tv American Artifacts CSPAN November 5, 2016 10:00am-10:16am EDT
>> a realist would not have devoted his life to fighting slavery. a would not have said that dissolution of the union for the cause of slavery would be followed by a war by separate portions of the union. the result would be the extrication of slavery from the continent. that progress must be so glorious to be the final issue that god to judge me i dare to say it is not to be desired. historicalew york society, the author of "john quincy adams: militant spirit" and a historian and columnist debate the question, was john quincy adams a realist? talk about the foreign cause review and legacy of the sixth president. for our complete american history tv schedule go to c-span.org.
this weekend, the c-span cities tour is visiting tucson looking at the city's history. we are headed to a former nuclear missile site, located 25-miles south of town. it was shut down in the late 1980's near the end of the cold war. today, it is home to the titan missile museum. we will learn about cold war era history. yvonne: the titan ii's mission was peace through deterrent. our job was to project a credible threat.
to be here every day demonstrating to the soviet union that even if they launched a surprise first strike against us, we would be able to ride that out and retaliate quickly with enough force to devastate the soviet union, even if they launched their missiles first. we are at the titan missile museum 25 miles south of downtown tucson. we are in the launch control center of the missile site. the nerve center of the missile site itself. from here, using the equipment, the crew has a birds eye view of the condition of the missile and the missile site. it is also from here that the crew would launch the missile if they were ordered to do so. so, in order to launch a titan
ii missile, the crew needs a number of things. first, they have to receive a launch order that will tell them to execute their missile and what time they will do that. in order for them to do that, they will need 2 keys. one launch key for the crew commander, and one launch key for that deputy crew commander. launch keys were secured in the emergency war order safe. the safe is secured by 2 combination padlocks. each belongs to a specific officer on the crew. this is the crew commander's block, this is the deputy crew commander's law. even the officer who owns the lock knows the combination.
resete received the lock, the combination. that combination is classified top secret because it is guarding top-secret equipment. officers after they received the order, they come to s,e safe, remove their lock retrieve their launch keys, the crew commander's launch key is inserted here in the crew commander's console. the deputy crew commander's launch key is inserted here. the placement of the keys is intentional and serves it in wharton professor. it guarantees -- and it serves purposetant p or they have to work together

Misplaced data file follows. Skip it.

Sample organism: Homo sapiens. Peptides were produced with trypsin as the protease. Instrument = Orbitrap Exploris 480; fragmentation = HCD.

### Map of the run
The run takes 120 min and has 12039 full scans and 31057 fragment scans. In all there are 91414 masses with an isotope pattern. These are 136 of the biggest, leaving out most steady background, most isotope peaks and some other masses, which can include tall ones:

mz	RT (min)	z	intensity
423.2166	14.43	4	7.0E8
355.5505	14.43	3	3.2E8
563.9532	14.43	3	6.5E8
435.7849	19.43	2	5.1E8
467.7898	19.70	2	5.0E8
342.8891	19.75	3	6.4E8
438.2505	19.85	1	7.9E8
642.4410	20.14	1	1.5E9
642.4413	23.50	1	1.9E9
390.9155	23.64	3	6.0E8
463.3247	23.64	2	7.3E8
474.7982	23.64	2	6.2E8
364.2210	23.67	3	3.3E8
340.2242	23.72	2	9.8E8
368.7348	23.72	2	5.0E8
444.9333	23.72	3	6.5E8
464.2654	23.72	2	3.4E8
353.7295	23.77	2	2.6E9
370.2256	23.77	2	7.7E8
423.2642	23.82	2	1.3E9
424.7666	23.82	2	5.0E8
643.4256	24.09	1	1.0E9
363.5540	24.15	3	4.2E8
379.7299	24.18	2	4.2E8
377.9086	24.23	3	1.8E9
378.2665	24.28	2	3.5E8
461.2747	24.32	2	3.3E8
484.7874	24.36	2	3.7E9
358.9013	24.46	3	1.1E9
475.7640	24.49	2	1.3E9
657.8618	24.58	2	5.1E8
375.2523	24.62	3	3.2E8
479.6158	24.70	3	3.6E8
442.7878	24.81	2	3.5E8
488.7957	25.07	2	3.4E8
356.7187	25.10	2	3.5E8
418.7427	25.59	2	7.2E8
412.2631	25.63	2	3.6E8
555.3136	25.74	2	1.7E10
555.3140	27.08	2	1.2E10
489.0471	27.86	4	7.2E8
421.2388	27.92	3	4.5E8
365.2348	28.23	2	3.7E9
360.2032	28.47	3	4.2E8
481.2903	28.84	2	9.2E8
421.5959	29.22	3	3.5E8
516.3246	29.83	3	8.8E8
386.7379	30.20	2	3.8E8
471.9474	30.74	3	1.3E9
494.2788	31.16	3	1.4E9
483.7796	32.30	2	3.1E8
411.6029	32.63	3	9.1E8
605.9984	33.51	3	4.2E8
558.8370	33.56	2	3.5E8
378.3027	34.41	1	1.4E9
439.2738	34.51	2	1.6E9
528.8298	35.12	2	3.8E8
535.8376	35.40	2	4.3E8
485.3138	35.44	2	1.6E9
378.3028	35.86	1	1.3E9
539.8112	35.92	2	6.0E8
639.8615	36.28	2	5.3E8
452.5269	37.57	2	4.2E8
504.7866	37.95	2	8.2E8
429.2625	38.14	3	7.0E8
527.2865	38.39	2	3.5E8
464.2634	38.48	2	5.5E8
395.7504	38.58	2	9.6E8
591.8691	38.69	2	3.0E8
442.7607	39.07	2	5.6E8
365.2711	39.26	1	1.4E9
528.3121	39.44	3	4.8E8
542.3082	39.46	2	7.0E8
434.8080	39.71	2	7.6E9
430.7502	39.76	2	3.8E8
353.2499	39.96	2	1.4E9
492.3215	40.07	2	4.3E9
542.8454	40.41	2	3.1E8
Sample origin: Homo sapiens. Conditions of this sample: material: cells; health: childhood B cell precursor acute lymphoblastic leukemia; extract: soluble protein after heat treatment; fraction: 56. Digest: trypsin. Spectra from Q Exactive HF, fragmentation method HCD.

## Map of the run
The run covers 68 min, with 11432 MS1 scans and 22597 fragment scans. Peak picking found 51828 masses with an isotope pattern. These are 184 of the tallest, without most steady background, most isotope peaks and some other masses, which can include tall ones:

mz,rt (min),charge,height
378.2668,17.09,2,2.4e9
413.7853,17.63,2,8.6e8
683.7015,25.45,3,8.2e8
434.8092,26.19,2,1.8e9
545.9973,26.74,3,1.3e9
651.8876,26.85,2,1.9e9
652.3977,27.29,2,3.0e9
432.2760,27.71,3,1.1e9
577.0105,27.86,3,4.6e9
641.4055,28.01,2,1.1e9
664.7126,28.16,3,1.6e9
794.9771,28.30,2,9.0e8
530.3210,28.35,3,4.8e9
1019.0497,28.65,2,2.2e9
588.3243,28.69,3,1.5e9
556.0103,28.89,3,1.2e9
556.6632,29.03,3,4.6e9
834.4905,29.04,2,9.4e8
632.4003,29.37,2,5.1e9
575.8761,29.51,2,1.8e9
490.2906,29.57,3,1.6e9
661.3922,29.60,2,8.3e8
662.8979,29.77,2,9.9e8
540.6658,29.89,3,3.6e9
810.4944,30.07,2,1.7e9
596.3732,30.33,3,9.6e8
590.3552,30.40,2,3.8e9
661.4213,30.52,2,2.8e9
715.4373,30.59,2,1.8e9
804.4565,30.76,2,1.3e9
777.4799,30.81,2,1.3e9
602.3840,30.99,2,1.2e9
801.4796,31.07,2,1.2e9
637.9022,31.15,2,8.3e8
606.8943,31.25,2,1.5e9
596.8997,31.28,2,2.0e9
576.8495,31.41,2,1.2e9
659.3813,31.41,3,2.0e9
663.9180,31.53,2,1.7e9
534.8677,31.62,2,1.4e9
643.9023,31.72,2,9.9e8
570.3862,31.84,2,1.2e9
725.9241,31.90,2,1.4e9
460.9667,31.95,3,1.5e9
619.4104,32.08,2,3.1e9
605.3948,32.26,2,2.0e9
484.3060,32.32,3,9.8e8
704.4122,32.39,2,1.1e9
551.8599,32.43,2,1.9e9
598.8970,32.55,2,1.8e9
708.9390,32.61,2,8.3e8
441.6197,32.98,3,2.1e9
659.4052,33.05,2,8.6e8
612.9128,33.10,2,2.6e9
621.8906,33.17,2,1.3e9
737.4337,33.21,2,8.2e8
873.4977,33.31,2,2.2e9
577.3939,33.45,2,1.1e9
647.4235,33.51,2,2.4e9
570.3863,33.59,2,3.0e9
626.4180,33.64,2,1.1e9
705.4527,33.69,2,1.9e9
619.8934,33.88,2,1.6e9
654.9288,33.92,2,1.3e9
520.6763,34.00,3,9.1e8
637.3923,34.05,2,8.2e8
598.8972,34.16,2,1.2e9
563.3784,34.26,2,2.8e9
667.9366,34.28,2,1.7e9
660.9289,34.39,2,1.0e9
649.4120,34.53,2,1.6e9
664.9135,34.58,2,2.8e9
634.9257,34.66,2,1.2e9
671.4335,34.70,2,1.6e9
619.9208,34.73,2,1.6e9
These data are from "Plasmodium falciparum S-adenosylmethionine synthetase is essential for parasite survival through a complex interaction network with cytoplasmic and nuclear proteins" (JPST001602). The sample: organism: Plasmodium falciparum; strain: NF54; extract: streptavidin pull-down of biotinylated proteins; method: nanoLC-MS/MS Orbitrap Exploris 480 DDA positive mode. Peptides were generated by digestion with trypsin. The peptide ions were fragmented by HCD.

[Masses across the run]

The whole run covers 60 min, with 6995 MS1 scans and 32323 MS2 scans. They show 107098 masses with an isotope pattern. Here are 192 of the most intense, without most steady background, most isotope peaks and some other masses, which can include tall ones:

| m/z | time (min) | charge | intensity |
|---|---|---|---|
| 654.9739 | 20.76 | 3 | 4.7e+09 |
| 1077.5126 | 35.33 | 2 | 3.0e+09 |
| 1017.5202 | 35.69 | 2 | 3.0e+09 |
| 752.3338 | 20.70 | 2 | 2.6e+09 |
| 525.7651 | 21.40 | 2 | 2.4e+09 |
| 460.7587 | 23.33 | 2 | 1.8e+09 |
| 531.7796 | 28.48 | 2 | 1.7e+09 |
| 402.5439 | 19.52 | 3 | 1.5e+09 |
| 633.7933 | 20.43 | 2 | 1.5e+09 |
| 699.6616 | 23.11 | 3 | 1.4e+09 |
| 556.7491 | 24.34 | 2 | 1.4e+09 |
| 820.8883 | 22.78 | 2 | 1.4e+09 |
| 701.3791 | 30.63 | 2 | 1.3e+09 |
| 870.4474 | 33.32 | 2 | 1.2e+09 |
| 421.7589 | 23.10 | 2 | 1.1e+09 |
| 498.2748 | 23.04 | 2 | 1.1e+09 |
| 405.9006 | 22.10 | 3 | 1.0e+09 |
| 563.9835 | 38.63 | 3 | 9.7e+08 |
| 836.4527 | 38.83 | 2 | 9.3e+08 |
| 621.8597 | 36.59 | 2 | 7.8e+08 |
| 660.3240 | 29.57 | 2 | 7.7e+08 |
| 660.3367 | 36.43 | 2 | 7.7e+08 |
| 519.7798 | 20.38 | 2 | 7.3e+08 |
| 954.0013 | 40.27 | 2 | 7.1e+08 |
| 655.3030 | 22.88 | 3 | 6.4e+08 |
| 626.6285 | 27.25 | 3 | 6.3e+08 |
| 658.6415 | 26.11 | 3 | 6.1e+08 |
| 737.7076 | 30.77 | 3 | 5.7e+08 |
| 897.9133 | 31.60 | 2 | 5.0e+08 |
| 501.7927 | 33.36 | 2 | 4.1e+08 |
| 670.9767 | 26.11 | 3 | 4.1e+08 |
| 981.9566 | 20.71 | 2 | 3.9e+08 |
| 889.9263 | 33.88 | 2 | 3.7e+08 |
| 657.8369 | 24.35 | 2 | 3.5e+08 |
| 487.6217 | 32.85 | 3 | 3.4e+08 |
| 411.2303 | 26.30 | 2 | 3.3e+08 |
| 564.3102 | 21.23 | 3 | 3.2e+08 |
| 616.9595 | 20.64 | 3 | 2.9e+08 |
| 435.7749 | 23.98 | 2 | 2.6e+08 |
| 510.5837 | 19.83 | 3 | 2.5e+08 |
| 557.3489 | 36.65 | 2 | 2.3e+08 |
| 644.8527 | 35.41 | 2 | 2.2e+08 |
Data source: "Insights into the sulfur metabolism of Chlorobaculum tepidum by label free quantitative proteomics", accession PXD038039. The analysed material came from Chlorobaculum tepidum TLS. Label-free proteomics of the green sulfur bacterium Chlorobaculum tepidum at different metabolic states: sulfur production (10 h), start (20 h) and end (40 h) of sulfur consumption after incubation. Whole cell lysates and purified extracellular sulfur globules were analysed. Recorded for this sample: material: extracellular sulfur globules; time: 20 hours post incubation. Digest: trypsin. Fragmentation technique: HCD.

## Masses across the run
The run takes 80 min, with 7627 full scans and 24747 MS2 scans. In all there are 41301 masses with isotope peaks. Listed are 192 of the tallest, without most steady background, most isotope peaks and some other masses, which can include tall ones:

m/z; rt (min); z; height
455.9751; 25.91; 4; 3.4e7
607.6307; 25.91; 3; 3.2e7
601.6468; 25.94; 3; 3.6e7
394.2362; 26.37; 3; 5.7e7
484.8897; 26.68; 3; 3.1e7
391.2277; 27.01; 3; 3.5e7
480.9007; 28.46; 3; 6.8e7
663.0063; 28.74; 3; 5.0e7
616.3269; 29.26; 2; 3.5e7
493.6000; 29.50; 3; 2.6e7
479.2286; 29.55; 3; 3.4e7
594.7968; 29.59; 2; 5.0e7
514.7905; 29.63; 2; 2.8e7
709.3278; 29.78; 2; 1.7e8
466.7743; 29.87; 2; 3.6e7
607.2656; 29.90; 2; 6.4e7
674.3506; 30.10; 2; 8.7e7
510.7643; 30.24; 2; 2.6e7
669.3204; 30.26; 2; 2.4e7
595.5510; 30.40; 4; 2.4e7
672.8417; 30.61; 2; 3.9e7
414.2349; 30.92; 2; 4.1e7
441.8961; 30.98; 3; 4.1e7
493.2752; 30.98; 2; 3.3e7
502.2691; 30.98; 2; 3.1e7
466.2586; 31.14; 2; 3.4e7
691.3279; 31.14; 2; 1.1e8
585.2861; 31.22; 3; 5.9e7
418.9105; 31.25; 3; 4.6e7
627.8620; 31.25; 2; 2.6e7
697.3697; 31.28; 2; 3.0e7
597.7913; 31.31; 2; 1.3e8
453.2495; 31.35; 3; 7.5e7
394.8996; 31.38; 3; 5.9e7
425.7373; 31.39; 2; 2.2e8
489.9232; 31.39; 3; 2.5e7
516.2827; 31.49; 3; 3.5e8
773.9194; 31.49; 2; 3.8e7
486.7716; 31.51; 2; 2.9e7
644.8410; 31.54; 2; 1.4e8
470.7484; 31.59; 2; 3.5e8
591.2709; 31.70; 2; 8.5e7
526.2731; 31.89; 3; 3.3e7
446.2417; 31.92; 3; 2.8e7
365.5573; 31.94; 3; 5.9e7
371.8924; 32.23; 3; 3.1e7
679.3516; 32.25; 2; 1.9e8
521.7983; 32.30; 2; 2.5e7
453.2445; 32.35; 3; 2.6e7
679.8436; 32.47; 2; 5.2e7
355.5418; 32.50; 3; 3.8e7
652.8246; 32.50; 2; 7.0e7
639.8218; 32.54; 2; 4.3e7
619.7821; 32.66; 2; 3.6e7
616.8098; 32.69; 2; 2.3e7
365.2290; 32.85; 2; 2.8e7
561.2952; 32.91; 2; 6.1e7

to launch the missile. both keys have to be turned and held in the on position for five seconds. they have to be turned at the same moment in time. .he switches are spring-loaded if you let go of the key switch it automatically falls back to the off position. the keys are too far apart for one person to be able to turn both keys. this means that both officers hat theyagree t will launch their missile. then they have to cooperate to do that. once they turn the keys it takes toseconds from key turn launch.it will launch from the underground rate was sitting with the propellant on board. it will take 30 minutes to reach its target. when it reaches its target, that target will cease to exist.
this small elevator is what the crew and maintenance teams would use to access the other levels. another 100 feet underground and end up on level 7, where we can walk into the launch dock and stand under the missile. the launchentering dock on level 7. we need to watch our head as we go in. we will be standing directly underneath the missle. when the missile was operational , a stage one mission would have been mounted here. the thrust chambers, it had 2,
would have been extending below the cutouts. spot, look to the left you will see a large water spray nozzle. there is a ring of them that encircles the launch dock. when the launch sequence is pumping 160 start ond ofs, roughly, a sec water into the concrete at the bottom of the launch dock so that when the heat interacts wi th the water it will create steam. the steam works together with the sound continuation panels on this mesh that lines the walls.